There seems little point in rehashing Marilyn Manson’s history, as is the temptation when one discusses such a controversial cultural figure.
Reviled by some, revered by others, admired as much by lovers of the dark arts as by ideological sympathizers who might never be caught dead playing his albums, Manson has become much more than a guy who can make grinding, gruesomely growling music under titles like “The Golden Age of Grotesque” and “Holy Wood (In the Valley of the Shadow of Death).”
Widely known for his creepy visage more than anything he has created—rarely has such a pop pariah ever been so vehemently rebuked without consideration for the purpose of his work—the demon who emerged in the mid-‘90s as the “Antichrist Superstar” is now an evil entity whose somewhat self-manufactured mythology grows more storied every year. He’s become a cult icon not unlike the legendary Anton LaVey, founder of the Church of Satan and an idol of Manson’s. (“Manson is the most revered Satanist, second only to my grandfather,” Stanton LaVey told Spin earlier this year.)
Missed all the gory (some might say suspect) details? Read his eye-opening 1999 memoir, “The Long Road Out of Hell,” co-authored by rock scribe Neil Strauss. Born Brian Warner into an alienating world of perversion and religious imprinting that had the opposite effect—it drove him from, not toward, God—Manson’s sordid saga reveals a once-tortured, now-empowered individual who walks it like he talks it no matter what anti-Manson crusaders think. Even (or should that be especially?) out of the limelight, he starkly illustrates just how much ghoulish forebears like Alice Cooper and the so-called Prince of Darkness himself, Ozzy Osbourne, have become horror-show caricatures.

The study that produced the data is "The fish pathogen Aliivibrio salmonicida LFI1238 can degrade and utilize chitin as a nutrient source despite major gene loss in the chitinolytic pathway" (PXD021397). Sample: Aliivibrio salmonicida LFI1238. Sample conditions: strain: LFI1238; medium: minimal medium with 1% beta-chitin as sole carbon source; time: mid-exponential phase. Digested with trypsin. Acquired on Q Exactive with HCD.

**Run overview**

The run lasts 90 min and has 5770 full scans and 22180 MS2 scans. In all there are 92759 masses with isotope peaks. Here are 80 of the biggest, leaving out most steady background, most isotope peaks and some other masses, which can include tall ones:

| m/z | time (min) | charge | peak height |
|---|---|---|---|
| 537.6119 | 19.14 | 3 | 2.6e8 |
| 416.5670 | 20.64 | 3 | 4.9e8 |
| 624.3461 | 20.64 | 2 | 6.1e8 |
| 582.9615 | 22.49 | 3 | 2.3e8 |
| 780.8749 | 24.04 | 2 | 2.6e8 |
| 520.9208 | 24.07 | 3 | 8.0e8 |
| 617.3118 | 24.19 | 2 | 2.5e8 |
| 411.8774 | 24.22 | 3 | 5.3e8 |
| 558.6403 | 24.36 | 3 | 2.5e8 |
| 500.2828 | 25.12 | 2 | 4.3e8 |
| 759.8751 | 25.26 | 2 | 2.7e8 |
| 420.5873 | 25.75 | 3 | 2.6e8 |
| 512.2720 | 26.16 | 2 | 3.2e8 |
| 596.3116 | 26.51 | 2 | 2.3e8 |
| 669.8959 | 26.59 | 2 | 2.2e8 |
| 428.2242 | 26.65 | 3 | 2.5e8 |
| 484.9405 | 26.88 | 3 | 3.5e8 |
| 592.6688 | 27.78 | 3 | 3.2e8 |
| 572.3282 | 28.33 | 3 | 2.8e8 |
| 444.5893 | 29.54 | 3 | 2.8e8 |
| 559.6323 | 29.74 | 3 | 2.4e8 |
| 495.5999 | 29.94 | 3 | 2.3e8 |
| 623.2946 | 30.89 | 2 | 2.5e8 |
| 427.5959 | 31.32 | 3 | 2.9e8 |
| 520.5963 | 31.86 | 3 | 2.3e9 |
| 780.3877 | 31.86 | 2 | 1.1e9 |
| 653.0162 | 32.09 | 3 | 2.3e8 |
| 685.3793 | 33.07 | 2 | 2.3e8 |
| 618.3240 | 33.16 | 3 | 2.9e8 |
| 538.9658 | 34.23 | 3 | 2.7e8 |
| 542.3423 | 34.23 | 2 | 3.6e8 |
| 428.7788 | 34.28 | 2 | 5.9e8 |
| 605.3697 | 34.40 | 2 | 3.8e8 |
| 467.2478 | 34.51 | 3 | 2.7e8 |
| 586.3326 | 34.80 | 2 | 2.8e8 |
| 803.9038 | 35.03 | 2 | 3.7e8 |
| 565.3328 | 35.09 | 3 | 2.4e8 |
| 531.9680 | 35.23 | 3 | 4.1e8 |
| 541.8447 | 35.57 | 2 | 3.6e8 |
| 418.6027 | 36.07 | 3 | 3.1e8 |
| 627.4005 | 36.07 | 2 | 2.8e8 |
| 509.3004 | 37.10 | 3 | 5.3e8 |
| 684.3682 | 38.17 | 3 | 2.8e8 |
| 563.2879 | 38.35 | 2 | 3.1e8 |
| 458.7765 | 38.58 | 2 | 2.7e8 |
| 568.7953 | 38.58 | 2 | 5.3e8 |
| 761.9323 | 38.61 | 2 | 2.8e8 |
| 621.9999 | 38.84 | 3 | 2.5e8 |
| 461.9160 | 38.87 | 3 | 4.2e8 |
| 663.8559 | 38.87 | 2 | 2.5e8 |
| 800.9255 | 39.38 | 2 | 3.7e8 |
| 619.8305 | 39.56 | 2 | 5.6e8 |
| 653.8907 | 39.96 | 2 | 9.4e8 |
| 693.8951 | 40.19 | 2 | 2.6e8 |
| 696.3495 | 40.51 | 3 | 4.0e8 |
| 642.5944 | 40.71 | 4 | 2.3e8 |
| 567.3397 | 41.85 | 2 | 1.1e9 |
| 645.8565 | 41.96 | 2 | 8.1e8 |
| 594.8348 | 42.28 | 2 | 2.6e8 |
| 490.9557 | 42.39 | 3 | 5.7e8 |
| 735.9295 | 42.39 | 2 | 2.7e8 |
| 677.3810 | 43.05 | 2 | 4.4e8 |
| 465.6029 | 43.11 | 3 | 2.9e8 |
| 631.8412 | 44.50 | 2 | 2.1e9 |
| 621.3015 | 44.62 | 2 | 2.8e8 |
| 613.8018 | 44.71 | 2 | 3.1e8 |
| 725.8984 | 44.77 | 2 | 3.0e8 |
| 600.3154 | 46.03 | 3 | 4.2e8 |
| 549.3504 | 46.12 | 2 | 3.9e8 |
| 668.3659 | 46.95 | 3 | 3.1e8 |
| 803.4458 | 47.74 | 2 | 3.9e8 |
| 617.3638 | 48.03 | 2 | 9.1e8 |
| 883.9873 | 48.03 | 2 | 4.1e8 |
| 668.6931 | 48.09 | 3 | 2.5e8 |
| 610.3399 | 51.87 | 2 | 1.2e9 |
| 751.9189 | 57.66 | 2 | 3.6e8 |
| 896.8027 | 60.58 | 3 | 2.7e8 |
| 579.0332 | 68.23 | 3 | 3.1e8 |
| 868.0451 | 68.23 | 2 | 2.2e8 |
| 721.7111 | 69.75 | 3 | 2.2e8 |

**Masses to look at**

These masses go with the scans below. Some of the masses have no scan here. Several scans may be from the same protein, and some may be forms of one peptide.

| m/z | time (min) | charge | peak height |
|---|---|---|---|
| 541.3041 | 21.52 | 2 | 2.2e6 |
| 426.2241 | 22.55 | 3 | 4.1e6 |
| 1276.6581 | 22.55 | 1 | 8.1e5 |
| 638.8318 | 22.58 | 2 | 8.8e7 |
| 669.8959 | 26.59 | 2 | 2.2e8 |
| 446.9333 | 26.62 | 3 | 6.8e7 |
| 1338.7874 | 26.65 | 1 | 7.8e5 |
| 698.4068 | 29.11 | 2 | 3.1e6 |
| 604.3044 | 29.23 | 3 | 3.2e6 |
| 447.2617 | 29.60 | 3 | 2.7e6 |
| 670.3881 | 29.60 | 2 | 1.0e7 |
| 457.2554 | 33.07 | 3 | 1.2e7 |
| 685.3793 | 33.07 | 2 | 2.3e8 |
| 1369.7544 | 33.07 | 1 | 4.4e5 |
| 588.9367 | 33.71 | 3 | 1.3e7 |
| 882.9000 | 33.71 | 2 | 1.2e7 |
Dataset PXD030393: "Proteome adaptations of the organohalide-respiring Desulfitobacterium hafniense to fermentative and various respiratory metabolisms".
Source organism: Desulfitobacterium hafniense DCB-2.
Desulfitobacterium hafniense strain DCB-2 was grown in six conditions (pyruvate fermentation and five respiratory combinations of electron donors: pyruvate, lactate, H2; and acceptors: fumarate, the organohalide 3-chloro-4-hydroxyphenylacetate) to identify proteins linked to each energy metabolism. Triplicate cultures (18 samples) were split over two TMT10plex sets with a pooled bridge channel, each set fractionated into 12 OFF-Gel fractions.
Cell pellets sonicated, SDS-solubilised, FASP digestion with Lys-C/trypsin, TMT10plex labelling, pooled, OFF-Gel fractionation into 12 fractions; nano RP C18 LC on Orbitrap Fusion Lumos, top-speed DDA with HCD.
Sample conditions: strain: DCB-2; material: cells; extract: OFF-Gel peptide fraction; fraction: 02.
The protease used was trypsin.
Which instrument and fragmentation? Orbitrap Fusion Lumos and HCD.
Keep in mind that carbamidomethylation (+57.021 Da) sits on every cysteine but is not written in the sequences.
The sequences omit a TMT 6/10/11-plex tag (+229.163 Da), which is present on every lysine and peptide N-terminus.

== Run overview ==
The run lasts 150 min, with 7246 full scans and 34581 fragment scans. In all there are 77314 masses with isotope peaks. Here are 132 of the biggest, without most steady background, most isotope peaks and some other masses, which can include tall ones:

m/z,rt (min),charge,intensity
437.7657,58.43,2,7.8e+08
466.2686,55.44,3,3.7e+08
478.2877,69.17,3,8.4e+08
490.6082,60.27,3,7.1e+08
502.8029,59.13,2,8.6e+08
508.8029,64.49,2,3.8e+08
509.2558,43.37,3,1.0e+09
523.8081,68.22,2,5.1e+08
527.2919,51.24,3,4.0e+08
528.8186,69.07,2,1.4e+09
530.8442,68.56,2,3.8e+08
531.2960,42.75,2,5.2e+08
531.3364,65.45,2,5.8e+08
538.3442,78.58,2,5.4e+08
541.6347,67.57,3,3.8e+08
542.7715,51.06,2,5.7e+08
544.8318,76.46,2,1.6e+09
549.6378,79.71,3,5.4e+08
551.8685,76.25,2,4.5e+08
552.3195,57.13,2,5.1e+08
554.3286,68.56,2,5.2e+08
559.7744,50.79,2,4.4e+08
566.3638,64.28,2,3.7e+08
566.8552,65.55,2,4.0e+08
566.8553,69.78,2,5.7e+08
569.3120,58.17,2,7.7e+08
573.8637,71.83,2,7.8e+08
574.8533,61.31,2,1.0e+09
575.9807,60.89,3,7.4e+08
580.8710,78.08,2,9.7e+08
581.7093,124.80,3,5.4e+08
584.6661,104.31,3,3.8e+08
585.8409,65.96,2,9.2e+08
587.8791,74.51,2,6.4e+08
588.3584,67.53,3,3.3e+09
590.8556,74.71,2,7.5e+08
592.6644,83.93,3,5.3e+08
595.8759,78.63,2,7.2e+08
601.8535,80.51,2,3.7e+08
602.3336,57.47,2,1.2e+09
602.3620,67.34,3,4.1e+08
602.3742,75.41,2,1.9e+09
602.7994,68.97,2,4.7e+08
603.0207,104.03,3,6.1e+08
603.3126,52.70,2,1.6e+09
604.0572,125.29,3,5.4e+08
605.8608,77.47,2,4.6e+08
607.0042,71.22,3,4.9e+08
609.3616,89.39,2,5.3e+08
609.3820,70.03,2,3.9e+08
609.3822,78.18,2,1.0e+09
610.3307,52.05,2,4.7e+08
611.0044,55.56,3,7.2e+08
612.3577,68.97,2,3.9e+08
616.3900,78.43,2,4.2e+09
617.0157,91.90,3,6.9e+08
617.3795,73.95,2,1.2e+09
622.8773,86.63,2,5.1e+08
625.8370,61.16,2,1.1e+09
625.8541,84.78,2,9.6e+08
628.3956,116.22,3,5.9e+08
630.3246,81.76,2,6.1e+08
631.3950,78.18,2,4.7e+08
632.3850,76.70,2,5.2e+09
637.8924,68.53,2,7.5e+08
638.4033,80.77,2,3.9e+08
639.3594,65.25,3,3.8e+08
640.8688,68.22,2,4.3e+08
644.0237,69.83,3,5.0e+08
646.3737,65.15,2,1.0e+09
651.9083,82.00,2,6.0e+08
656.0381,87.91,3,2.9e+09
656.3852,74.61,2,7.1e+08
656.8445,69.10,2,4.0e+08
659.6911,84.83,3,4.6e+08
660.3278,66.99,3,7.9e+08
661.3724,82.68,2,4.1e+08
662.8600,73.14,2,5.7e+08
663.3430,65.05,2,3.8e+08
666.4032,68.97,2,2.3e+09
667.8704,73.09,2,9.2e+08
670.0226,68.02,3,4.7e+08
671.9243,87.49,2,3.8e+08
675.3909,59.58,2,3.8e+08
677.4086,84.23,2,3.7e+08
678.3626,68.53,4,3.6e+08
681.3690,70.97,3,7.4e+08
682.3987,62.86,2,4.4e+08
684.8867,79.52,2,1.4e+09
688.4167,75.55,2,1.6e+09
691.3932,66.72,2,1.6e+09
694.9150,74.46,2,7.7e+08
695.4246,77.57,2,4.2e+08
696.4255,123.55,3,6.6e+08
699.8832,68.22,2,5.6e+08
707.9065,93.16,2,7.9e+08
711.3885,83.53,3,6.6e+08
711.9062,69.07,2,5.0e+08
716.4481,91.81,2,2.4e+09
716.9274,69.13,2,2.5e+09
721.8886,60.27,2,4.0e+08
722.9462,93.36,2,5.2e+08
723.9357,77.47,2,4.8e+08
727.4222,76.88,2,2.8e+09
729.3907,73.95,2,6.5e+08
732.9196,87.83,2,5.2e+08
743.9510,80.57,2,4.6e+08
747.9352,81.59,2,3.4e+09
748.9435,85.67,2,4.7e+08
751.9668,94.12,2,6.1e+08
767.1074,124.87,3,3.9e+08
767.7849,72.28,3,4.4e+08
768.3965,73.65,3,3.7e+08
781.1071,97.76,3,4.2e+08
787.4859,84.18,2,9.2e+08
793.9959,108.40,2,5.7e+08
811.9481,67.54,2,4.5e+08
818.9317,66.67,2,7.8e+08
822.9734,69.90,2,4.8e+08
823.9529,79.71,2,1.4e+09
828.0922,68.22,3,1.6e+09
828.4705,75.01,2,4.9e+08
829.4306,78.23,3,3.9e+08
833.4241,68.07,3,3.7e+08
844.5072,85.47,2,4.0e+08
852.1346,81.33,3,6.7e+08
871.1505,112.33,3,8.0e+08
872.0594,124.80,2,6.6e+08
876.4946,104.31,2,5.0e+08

Yet failing to walk it like Manson talks it is precisely what went wrong in the four years since “Grotesque.” During that time, Manson—no one with half a brain calls him Marilyn or by his real name—settled deeply into a relationship with burlesque queen Dita Von Teese, who, arriving after Manson’s time with actress Rose McGowan, appeared to be his twisted soulmate.
After six years together, they married—and almost immediately, Manson says, Von Teese expected him to change. His vampiric hours, his drug use and absinthe consumption, perhaps most vitally his philosophy of self-preservation through fiercely independent thinking and creative transformation—she’d have preferred he put all that away and be a more normal husband.
And for a brief time Manson slowly felt himself conforming. “I started to feel bad about being me,” he told me in his gravelly but gentle voice during a phone chat a few weeks ago. “I started to feel like I had to turn me off somehow, to prove that I fit into this convention I know now didn’t suit me properly.”
I asked for clarity: “You mean marriage?”
“Yeah. Well, the execution of marriage. I don’t necessarily think I couldn’t be married again. I think that I assumed—and it was me projecting my idea of romance onto Dita—that she believed in things the same way I did. I think we got to a point where she was feeling like, `Well, I assumed you would eventually grow out of this.’ And I’m saying, `But this is me.’ My marriage started to transform into something that was too concerned with the rest of the world, with how it would get portrayed in Vogue magazine—and that sort of thing was exactly what I had fought hard to stand against. But I got lost between love and belief in myself. I didn’t know who I was supposed to be anymore.”